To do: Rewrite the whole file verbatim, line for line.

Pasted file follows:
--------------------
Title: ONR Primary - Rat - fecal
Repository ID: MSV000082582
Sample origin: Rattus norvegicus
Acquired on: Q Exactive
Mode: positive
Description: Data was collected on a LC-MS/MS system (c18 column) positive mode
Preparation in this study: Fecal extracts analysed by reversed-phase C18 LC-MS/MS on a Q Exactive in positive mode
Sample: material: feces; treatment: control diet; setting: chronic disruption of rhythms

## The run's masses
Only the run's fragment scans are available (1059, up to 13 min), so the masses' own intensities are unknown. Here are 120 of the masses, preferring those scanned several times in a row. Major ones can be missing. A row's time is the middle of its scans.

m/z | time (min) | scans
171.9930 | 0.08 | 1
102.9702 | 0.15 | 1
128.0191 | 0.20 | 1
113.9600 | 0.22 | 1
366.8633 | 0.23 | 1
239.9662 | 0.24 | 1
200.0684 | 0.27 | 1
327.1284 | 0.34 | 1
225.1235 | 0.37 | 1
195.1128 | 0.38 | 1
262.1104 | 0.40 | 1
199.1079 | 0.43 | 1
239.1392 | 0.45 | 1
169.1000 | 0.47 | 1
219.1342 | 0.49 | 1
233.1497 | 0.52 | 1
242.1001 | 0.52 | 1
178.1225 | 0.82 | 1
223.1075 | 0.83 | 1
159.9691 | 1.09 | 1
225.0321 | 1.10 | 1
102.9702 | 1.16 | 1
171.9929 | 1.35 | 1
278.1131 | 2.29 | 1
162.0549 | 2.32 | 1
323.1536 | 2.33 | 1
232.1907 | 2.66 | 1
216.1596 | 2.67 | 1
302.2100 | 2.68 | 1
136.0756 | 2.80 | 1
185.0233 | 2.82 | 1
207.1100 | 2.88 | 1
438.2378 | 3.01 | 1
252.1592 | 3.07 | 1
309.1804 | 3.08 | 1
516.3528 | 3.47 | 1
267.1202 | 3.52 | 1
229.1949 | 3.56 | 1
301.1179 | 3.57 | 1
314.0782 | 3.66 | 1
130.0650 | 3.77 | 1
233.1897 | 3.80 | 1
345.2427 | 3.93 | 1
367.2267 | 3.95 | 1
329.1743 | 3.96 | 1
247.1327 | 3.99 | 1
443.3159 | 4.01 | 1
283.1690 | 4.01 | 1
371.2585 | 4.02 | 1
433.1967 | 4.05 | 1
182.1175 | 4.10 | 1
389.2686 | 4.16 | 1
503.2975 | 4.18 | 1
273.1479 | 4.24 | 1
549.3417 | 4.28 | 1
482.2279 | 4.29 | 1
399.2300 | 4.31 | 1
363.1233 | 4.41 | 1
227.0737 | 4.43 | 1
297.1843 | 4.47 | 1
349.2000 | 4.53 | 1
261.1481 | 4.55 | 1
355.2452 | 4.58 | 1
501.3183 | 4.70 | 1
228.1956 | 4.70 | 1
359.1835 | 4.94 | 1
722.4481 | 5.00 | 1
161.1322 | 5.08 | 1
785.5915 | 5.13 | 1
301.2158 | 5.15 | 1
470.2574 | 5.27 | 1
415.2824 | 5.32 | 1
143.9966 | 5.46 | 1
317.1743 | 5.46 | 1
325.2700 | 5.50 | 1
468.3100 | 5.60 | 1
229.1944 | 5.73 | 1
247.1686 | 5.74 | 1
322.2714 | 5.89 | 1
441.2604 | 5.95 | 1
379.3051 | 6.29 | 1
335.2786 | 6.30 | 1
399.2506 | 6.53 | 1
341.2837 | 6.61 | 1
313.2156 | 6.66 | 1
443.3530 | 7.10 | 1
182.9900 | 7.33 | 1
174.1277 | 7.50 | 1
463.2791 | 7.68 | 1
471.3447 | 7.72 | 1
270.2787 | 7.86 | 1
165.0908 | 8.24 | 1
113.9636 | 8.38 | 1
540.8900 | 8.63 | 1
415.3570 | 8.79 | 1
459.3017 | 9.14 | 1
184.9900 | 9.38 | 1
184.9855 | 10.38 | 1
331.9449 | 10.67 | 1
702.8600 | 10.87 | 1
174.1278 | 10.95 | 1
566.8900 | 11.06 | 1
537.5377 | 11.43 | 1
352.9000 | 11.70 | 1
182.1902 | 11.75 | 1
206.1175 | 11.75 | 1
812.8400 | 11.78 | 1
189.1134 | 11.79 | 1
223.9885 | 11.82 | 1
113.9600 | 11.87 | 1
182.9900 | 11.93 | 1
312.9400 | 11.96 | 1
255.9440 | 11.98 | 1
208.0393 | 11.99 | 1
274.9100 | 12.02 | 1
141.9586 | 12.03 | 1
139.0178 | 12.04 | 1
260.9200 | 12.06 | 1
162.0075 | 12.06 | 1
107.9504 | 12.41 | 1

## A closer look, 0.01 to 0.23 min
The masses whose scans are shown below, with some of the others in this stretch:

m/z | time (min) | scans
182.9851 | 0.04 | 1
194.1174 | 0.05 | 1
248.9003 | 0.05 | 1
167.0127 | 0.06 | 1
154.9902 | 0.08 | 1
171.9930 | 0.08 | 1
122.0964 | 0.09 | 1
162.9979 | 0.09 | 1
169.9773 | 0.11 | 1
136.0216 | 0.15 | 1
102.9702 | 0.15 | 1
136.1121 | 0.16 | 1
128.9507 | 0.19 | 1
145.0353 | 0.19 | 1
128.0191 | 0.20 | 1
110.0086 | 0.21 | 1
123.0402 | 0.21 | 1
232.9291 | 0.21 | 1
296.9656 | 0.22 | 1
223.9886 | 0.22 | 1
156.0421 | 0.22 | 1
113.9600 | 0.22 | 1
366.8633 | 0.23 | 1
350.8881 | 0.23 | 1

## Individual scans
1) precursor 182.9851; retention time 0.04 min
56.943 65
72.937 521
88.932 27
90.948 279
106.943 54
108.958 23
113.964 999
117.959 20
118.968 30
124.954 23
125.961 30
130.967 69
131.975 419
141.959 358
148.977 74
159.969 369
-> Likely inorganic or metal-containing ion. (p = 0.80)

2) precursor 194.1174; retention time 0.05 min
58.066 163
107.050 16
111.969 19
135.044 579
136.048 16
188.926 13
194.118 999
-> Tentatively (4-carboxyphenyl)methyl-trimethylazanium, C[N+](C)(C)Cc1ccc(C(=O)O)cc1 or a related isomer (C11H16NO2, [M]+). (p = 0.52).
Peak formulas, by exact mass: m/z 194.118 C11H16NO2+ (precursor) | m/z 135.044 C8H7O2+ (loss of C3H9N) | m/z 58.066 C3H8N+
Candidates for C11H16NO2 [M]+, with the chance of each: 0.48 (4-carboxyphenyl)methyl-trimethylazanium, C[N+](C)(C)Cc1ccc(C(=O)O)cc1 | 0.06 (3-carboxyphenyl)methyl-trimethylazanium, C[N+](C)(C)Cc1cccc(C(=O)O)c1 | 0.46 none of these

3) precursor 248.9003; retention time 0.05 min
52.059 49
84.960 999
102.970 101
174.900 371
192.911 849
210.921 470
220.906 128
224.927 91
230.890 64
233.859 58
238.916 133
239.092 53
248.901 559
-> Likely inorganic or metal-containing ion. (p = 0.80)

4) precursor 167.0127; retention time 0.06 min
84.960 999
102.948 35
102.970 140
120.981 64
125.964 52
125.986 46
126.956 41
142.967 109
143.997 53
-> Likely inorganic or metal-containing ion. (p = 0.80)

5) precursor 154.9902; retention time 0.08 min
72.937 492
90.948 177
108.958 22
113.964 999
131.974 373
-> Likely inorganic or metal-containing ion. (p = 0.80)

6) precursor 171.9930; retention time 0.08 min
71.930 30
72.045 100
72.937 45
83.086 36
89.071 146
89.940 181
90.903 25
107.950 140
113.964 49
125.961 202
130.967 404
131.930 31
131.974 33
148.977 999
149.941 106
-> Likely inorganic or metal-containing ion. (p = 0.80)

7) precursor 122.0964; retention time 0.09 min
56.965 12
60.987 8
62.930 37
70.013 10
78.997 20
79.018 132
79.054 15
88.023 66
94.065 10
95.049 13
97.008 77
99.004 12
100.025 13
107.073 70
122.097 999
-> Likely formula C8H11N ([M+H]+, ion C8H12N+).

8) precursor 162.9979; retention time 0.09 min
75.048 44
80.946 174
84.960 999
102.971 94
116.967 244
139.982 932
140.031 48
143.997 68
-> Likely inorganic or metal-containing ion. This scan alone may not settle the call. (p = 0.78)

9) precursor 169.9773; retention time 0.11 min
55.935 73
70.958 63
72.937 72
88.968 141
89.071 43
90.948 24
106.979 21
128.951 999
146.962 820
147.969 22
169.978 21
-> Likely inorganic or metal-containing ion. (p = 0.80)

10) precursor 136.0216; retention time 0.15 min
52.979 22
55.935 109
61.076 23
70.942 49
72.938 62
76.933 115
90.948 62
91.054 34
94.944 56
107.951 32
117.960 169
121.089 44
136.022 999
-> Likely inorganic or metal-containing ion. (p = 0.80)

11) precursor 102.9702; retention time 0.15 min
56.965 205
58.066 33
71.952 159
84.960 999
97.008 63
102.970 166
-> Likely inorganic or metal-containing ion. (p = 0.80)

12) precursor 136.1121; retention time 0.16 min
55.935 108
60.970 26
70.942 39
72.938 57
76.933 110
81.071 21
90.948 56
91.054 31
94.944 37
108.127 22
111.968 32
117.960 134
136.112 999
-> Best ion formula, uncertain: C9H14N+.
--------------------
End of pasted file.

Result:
Title: ONR Primary - Rat - fecal
Repository ID: MSV000082582
Sample origin: Rattus norvegicus
Acquired on: Q Exactive
Mode: positive
Description: Data was collected on a LC-MS/MS system (c18 column) positive mode
Preparation in this study: Fecal extracts analysed by reversed-phase C18 LC-MS/MS on a Q Exactive in positive mode
Sample: material: feces; treatment: control diet; setting: chronic disruption of rhythms

## The run's masses
Only the run's fragment scans are available (1059, up to 13 min), so the masses' own intensities are unknown. Here are 120 of the masses, preferring those scanned several times in a row. Major ones can be missing. A row's time is the middle of its scans.

m/z | time (min) | scans
171.9930 | 0.08 | 1
102.9702 | 0.15 | 1
128.0191 | 0.20 | 1
113.9600 | 0.22 | 1
366.8633 | 0.23 | 1
239.9662 | 0.24 | 1
200.0684 | 0.27 | 1
327.1284 | 0.34 | 1
225.1235 | 0.37 | 1
195.1128 | 0.38 | 1
262.1104 | 0.40 | 1
199.1079 | 0.43 | 1
239.1392 | 0.45 | 1
169.1000 | 0.47 | 1
219.1342 | 0.49 | 1
233.1497 | 0.52 | 1
242.1001 | 0.52 | 1
178.1225 | 0.82 | 1
223.1075 | 0.83 | 1
159.9691 | 1.09 | 1
225.0321 | 1.10 | 1
102.9702 | 1.16 | 1
171.9929 | 1.35 | 1
278.1131 | 2.29 | 1
162.0549 | 2.32 | 1
323.1536 | 2.33 | 1
232.1907 | 2.66 | 1
216.1596 | 2.67 | 1
302.2100 | 2.68 | 1
136.0756 | 2.80 | 1
185.0233 | 2.82 | 1
207.1100 | 2.88 | 1
438.2378 | 3.01 | 1
252.1592 | 3.07 | 1
309.1804 | 3.08 | 1
516.3528 | 3.47 | 1
267.1202 | 3.52 | 1
229.1949 | 3.56 | 1
301.1179 | 3.57 | 1
314.0782 | 3.66 | 1
130.0650 | 3.77 | 1
233.1897 | 3.80 | 1
345.2427 | 3.93 | 1
367.2267 | 3.95 | 1
329.1743 | 3.96 | 1
247.1327 | 3.99 | 1
443.3159 | 4.01 | 1
283.1690 | 4.01 | 1
371.2585 | 4.02 | 1
433.1967 | 4.05 | 1
182.1175 | 4.10 | 1
389.2686 | 4.16 | 1
503.2975 | 4.18 | 1
273.1479 | 4.24 | 1
549.3417 | 4.28 | 1
482.2279 | 4.29 | 1
399.2300 | 4.31 | 1
363.1233 | 4.41 | 1
227.0737 | 4.43 | 1
297.1843 | 4.47 | 1
349.2000 | 4.53 | 1
261.1481 | 4.55 | 1
355.2452 | 4.58 | 1
501.3183 | 4.70 | 1
228.1956 | 4.70 | 1
359.1835 | 4.94 | 1
722.4481 | 5.00 | 1
161.1322 | 5.08 | 1
785.5915 | 5.13 | 1
301.2158 | 5.15 | 1
470.2574 | 5.27 | 1
415.2824 | 5.32 | 1
143.9966 | 5.46 | 1
317.1743 | 5.46 | 1
325.2700 | 5.50 | 1
468.3100 | 5.60 | 1
229.1944 | 5.73 | 1
247.1686 | 5.74 | 1
322.2714 | 5.89 | 1
441.2604 | 5.95 | 1
379.3051 | 6.29 | 1
335.2786 | 6.30 | 1
399.2506 | 6.53 | 1
341.2837 | 6.61 | 1
313.2156 | 6.66 | 1
443.3530 | 7.10 | 1
182.9900 | 7.33 | 1
174.1277 | 7.50 | 1
463.2791 | 7.68 | 1
471.3447 | 7.72 | 1
270.2787 | 7.86 | 1
165.0908 | 8.24 | 1
113.9636 | 8.38 | 1
540.8900 | 8.63 | 1
415.3570 | 8.79 | 1
459.3017 | 9.14 | 1
184.9900 | 9.38 | 1
184.9855 | 10.38 | 1
331.9449 | 10.67 | 1
702.8600 | 10.87 | 1
174.1278 | 10.95 | 1
566.8900 | 11.06 | 1
537.5377 | 11.43 | 1
352.9000 | 11.70 | 1
182.1902 | 11.75 | 1
206.1175 | 11.75 | 1
812.8400 | 11.78 | 1
189.1134 | 11.79 | 1
223.9885 | 11.82 | 1
113.9600 | 11.87 | 1
182.9900 | 11.93 | 1
312.9400 | 11.96 | 1
255.9440 | 11.98 | 1
208.0393 | 11.99 | 1
274.9100 | 12.02 | 1
141.9586 | 12.03 | 1
139.0178 | 12.04 | 1
260.9200 | 12.06 | 1
162.0075 | 12.06 | 1
107.9504 | 12.41 | 1

## A closer look, 0.01 to 0.23 min
The masses whose scans are shown below, with some of the others in this stretch:

m/z | time (min) | scans
182.9851 | 0.04 | 1
194.1174 | 0.05 | 1
248.9003 | 0.05 | 1
167.0127 | 0.06 | 1
154.9902 | 0.08 | 1
171.9930 | 0.08 | 1
122.0964 | 0.09 | 1
162.9979 | 0.09 | 1
169.9773 | 0.11 | 1
136.0216 | 0.15 | 1
102.9702 | 0.15 | 1
136.1121 | 0.16 | 1
128.9507 | 0.19 | 1
145.0353 | 0.19 | 1
128.0191 | 0.20 | 1
110.0086 | 0.21 | 1
123.0402 | 0.21 | 1
232.9291 | 0.21 | 1
296.9656 | 0.22 | 1
223.9886 | 0.22 | 1
156.0421 | 0.22 | 1
113.9600 | 0.22 | 1
366.8633 | 0.23 | 1
350.8881 | 0.23 | 1

## Individual scans
1) precursor 182.9851; retention time 0.04 min
56.943 65
72.937 521
88.932 27
90.948 279
106.943 54
108.958 23
113.964 999
117.959 20
118.968 30
124.954 23
125.961 30
130.967 69
131.975 419
141.959 358
148.977 74
159.969 369
-> Likely inorganic or metal-containing ion. (p = 0.80)

2) precursor 194.1174; retention time 0.05 min
58.066 163
107.050 16
111.969 19
135.044 579
136.048 16
188.926 13
194.118 999
-> Tentatively (4-carboxyphenyl)methyl-trimethylazanium, C[N+](C)(C)Cc1ccc(C(=O)O)cc1 or a related isomer (C11H16NO2, [M]+). (p = 0.52).
Peak formulas, by exact mass: m/z 194.118 C11H16NO2+ (precursor) | m/z 135.044 C8H7O2+ (loss of C3H9N) | m/z 58.066 C3H8N+
Candidates for C11H16NO2 [M]+, with the chance of each: 0.48 (4-carboxyphenyl)methyl-trimethylazanium, C[N+](C)(C)Cc1ccc(C(=O)O)cc1 | 0.06 (3-carboxyphenyl)methyl-trimethylazanium, C[N+](C)(C)Cc1cccc(C(=O)O)c1 | 0.46 none of these

3) precursor 248.9003; retention time 0.05 min
52.059 49
84.960 999
102.970 101
174.900 371
192.911 849
210.921 470
220.906 128
224.927 91
230.890 64
233.859 58
238.916 133
239.092 53
248.901 559
-> Likely inorganic or metal-containing ion. (p = 0.80)

4) precursor 167.0127; retention time 0.06 min
84.960 999
102.948 35
102.970 140
120.981 64
125.964 52
125.986 46
126.956 41
142.967 109
143.997 53
-> Likely inorganic or metal-containing ion. (p = 0.80)

5) precursor 154.9902; retention time 0.08 min
72.937 492
90.948 177
108.958 22
113.964 999
131.974 373
-> Likely inorganic or metal-containing ion. (p = 0.80)

6) precursor 171.9930; retention time 0.08 min
71.930 30
72.045 100
72.937 45
83.086 36
89.071 146
89.940 181
90.903 25
107.950 140
113.964 49
125.961 202
130.967 404
131.930 31
131.974 33
148.977 999
149.941 106
-> Likely inorganic or metal-containing ion. (p = 0.80)

7) precursor 122.0964; retention time 0.09 min
56.965 12
60.987 8
62.930 37
70.013 10
78.997 20
79.018 132
79.054 15
88.023 66
94.065 10
95.049 13
97.008 77
99.004 12
100.025 13
107.073 70
122.097 999
-> Likely formula C8H11N ([M+H]+, ion C8H12N+).

8) precursor 162.9979; retention time 0.09 min
75.048 44
80.946 174
84.960 999
102.971 94
116.967 244
139.982 932
140.031 48
143.997 68
-> Likely inorganic or metal-containing ion. This scan alone may not settle the call. (p = 0.78)

9) precursor 169.9773; retention time 0.11 min
55.935 73
70.958 63
72.937 72
88.968 141
89.071 43
90.948 24
106.979 21
128.951 999
146.962 820
147.969 22
169.978 21
-> Likely inorganic or metal-containing ion. (p = 0.80)

10) precursor 136.0216; retention time 0.15 min
52.979 22
55.935 109
61.076 23
70.942 49
72.938 62
76.933 115
90.948 62
91.054 34
94.944 56
107.951 32
117.960 169
121.089 44
136.022 999
-> Likely inorganic or metal-containing ion. (p = 0.80)

11) precursor 102.9702; retention time 0.15 min
56.965 205
58.066 33
71.952 159
84.960 999
97.008 63
102.970 166
-> Likely inorganic or metal-containing ion. (p = 0.80)

12) precursor 136.1121; retention time 0.16 min
55.935 108
60.970 26
70.942 39
72.938 57
76.933 110
81.071 21
90.948 56
91.054 31
94.944 37
108.127 22
111.968 32
117.960 134
136.112 999
-> Best ion formula, uncertain: C9H14N+.